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Bartleby: The Scrivener

             Bartleby: The Scrivener was written by Herman Melville in the 1850s. When the story was first published, like so many other works of the time, it was published in a magazine that was read by both the middle and upper classes. The story was meant to sell, it was not meant solely as a piece of literature, rather, it had to make the magazine money as well. I believe this is the reason that the story ends the way it does, with a small paragraph which sounds more like an afterthought than a concluding passage and which is an attempt at giving an explanation to the enigmatic Bartleby.
             Throughout Bartleby the reader is lead to ponder many questions; none of which is more pressing than who is Bartleby? Until the last paragraph the reader is able to draw clear parallels between Bartleby's actions and the desires of the overworked lower-class. Bartleby works as a scrivener or "human copying machine" on Wall street. His job is banal, monotonous, and mindless. Everyday is the same for him and it is understandable when, a few weeks into the job, he starts "preferring" not to do the work. Melville gives us no explanation for Bartleby's actions either at the beginning or the end of the book, that is, until the last paragraph. When the narrator tells us a "rumor" he has heard. "The report was this: that Bartleby had been a subordinate clerk in the Dead Letter Office at Washington. Dead letters! does it not sound like dead men?" The answer is that no, dead letters and dead men sound nothing alike and that Melville is trying to create an answer to why Bartleby acted the way he did to appease the public. If it is not obvious enough though that there is a clear connection to the office where all of the dead letters go and Bartleby, Melville belabors the point by suggesting that the words letters and men some how sound alike. .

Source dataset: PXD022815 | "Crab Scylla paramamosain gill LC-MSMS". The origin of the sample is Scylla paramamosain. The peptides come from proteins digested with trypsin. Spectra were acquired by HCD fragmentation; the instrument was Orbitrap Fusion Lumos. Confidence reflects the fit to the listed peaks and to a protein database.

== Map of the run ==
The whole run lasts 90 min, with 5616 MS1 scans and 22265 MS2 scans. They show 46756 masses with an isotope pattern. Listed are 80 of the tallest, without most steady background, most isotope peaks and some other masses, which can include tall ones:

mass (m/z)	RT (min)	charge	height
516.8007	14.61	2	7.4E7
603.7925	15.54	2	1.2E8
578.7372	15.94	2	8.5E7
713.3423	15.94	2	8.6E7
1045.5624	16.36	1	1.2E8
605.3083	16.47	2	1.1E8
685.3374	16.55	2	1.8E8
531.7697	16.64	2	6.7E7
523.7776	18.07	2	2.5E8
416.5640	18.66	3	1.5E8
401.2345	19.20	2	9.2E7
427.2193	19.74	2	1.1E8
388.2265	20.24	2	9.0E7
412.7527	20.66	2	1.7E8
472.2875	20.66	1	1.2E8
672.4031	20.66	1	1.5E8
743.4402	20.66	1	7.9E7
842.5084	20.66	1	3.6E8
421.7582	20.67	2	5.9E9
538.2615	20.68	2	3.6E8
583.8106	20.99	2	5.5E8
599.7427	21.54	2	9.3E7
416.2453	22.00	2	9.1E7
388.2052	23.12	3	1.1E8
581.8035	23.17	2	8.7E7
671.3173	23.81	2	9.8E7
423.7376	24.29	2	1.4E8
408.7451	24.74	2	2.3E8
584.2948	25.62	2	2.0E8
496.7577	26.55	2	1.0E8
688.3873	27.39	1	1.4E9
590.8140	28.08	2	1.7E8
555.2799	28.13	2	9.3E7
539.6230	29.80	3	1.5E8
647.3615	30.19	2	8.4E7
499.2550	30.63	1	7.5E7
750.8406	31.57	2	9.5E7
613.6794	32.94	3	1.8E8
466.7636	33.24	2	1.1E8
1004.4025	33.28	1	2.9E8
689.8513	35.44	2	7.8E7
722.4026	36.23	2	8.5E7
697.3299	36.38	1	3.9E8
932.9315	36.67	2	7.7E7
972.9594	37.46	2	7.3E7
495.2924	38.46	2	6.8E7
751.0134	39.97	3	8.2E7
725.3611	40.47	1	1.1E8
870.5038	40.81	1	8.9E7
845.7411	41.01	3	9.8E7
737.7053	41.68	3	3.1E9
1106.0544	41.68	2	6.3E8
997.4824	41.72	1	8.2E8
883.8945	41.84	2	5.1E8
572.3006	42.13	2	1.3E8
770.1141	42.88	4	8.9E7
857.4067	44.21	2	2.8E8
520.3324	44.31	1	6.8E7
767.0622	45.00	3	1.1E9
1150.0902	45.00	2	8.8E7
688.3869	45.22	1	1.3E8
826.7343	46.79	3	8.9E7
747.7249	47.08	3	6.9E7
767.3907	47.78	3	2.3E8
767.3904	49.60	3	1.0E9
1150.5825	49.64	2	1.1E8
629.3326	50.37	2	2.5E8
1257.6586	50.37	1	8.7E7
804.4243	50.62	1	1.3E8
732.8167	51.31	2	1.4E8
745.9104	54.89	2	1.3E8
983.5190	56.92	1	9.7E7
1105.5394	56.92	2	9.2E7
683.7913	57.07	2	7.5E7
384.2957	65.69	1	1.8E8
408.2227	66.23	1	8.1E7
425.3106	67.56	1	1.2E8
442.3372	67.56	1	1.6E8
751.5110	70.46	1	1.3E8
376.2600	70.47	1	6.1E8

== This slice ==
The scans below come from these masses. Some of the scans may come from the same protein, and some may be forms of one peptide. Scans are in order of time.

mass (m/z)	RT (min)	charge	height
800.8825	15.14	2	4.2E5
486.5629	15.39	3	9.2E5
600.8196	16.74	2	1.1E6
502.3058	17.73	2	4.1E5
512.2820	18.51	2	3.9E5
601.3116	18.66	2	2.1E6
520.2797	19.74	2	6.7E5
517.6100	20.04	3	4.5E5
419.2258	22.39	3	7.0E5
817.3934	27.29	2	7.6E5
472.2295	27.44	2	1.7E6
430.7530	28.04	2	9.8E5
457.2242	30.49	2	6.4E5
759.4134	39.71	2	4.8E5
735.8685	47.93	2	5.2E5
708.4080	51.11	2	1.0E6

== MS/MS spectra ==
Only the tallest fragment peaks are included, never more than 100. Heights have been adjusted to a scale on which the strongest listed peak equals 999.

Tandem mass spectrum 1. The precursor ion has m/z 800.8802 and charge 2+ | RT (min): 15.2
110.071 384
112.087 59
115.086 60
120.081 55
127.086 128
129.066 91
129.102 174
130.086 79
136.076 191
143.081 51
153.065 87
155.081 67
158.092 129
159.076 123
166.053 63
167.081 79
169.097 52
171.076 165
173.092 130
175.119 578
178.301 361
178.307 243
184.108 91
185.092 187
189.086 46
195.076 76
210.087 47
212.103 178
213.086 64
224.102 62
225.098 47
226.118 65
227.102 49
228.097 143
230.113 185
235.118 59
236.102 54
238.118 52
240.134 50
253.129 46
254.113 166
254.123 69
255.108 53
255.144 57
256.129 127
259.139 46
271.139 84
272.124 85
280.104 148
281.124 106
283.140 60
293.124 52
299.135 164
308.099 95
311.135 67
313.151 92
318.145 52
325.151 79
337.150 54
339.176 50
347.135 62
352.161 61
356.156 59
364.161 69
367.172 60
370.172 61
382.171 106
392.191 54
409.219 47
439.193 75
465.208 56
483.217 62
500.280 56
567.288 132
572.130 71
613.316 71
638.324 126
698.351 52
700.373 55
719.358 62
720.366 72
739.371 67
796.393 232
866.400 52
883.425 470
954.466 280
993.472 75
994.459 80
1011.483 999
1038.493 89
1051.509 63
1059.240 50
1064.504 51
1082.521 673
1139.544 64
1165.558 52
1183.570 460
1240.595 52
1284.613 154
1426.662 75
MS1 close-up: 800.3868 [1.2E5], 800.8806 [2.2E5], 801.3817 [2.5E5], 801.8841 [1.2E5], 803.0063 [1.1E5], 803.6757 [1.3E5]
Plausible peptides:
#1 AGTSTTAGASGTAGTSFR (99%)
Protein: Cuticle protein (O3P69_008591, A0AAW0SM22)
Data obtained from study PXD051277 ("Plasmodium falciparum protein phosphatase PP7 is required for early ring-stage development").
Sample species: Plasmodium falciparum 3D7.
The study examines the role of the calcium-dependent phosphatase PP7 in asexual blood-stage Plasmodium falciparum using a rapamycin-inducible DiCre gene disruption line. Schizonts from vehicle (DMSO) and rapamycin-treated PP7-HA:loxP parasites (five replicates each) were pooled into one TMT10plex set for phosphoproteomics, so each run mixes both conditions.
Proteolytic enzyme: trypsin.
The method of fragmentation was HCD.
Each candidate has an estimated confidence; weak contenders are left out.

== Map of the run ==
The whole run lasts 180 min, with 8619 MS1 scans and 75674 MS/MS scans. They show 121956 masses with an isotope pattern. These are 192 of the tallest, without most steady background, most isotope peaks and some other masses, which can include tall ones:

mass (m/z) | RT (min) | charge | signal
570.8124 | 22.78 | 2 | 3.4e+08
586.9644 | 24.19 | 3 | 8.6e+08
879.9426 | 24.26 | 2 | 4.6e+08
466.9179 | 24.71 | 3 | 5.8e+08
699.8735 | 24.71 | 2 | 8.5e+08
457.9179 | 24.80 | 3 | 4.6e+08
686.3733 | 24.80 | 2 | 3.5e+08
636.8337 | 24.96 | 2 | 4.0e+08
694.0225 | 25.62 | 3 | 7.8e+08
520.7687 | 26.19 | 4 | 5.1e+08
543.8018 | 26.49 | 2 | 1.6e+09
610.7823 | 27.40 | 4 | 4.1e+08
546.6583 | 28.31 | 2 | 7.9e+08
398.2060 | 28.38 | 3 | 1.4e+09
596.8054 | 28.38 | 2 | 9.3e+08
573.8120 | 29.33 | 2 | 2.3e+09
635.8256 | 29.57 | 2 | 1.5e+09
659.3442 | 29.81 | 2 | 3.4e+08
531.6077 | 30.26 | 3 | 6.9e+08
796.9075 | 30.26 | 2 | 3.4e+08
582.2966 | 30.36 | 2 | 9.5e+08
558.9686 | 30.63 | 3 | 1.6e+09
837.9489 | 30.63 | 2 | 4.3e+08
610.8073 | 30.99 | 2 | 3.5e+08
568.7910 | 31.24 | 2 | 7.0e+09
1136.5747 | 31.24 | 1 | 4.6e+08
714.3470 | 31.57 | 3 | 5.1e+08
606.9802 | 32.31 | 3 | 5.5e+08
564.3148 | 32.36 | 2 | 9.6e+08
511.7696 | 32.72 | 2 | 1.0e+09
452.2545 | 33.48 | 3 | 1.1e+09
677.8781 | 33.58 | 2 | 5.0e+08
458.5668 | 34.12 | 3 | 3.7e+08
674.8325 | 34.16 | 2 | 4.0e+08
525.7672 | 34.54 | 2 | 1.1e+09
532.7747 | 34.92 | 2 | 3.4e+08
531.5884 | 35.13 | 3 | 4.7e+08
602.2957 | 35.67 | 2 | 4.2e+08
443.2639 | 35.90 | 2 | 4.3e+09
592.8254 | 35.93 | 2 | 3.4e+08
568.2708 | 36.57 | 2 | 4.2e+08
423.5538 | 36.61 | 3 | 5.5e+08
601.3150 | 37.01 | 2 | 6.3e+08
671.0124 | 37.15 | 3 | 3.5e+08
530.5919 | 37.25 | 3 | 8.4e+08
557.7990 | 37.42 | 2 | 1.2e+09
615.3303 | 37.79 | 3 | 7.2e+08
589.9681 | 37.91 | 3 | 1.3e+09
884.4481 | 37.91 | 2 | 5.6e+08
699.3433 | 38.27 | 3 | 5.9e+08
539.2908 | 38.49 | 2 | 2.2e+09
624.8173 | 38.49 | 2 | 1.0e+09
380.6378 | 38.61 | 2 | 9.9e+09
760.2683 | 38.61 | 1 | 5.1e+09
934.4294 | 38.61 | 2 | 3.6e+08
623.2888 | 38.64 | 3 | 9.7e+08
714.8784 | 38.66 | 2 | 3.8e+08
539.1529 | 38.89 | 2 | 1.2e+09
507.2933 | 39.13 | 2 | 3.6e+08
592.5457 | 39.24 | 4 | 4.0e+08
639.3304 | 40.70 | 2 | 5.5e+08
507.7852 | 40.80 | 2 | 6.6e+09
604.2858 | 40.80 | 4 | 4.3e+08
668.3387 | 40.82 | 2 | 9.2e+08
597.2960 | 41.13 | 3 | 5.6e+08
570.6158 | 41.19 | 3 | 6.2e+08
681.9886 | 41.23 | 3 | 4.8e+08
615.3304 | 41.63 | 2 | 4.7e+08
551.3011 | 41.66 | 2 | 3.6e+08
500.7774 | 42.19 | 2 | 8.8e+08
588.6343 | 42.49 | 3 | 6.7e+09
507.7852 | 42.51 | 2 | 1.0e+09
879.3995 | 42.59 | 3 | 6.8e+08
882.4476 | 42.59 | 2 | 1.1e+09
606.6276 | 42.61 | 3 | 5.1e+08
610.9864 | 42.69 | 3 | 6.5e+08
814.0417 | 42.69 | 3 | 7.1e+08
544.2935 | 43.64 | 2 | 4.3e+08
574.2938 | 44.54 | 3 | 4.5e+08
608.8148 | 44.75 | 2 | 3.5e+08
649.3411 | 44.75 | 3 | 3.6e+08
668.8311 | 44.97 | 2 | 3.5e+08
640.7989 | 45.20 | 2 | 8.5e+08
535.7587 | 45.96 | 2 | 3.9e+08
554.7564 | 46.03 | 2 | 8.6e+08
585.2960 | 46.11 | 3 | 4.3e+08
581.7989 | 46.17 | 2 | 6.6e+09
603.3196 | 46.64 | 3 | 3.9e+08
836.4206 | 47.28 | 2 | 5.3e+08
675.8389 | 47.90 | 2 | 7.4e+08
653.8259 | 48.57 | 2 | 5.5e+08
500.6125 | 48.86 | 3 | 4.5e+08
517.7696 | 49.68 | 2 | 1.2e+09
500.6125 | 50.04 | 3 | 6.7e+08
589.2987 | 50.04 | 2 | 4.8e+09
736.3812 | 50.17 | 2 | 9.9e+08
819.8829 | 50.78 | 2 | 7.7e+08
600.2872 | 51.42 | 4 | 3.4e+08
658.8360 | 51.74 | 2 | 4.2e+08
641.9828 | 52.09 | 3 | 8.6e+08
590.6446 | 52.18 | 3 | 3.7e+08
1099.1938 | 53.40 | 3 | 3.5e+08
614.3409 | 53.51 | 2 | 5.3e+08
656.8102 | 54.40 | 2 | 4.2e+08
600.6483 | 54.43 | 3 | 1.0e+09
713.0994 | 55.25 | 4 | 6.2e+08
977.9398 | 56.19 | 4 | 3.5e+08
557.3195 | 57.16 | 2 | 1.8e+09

Another way to approach the last paragraph would be to read it as if it were the narrator writing it, not Melville.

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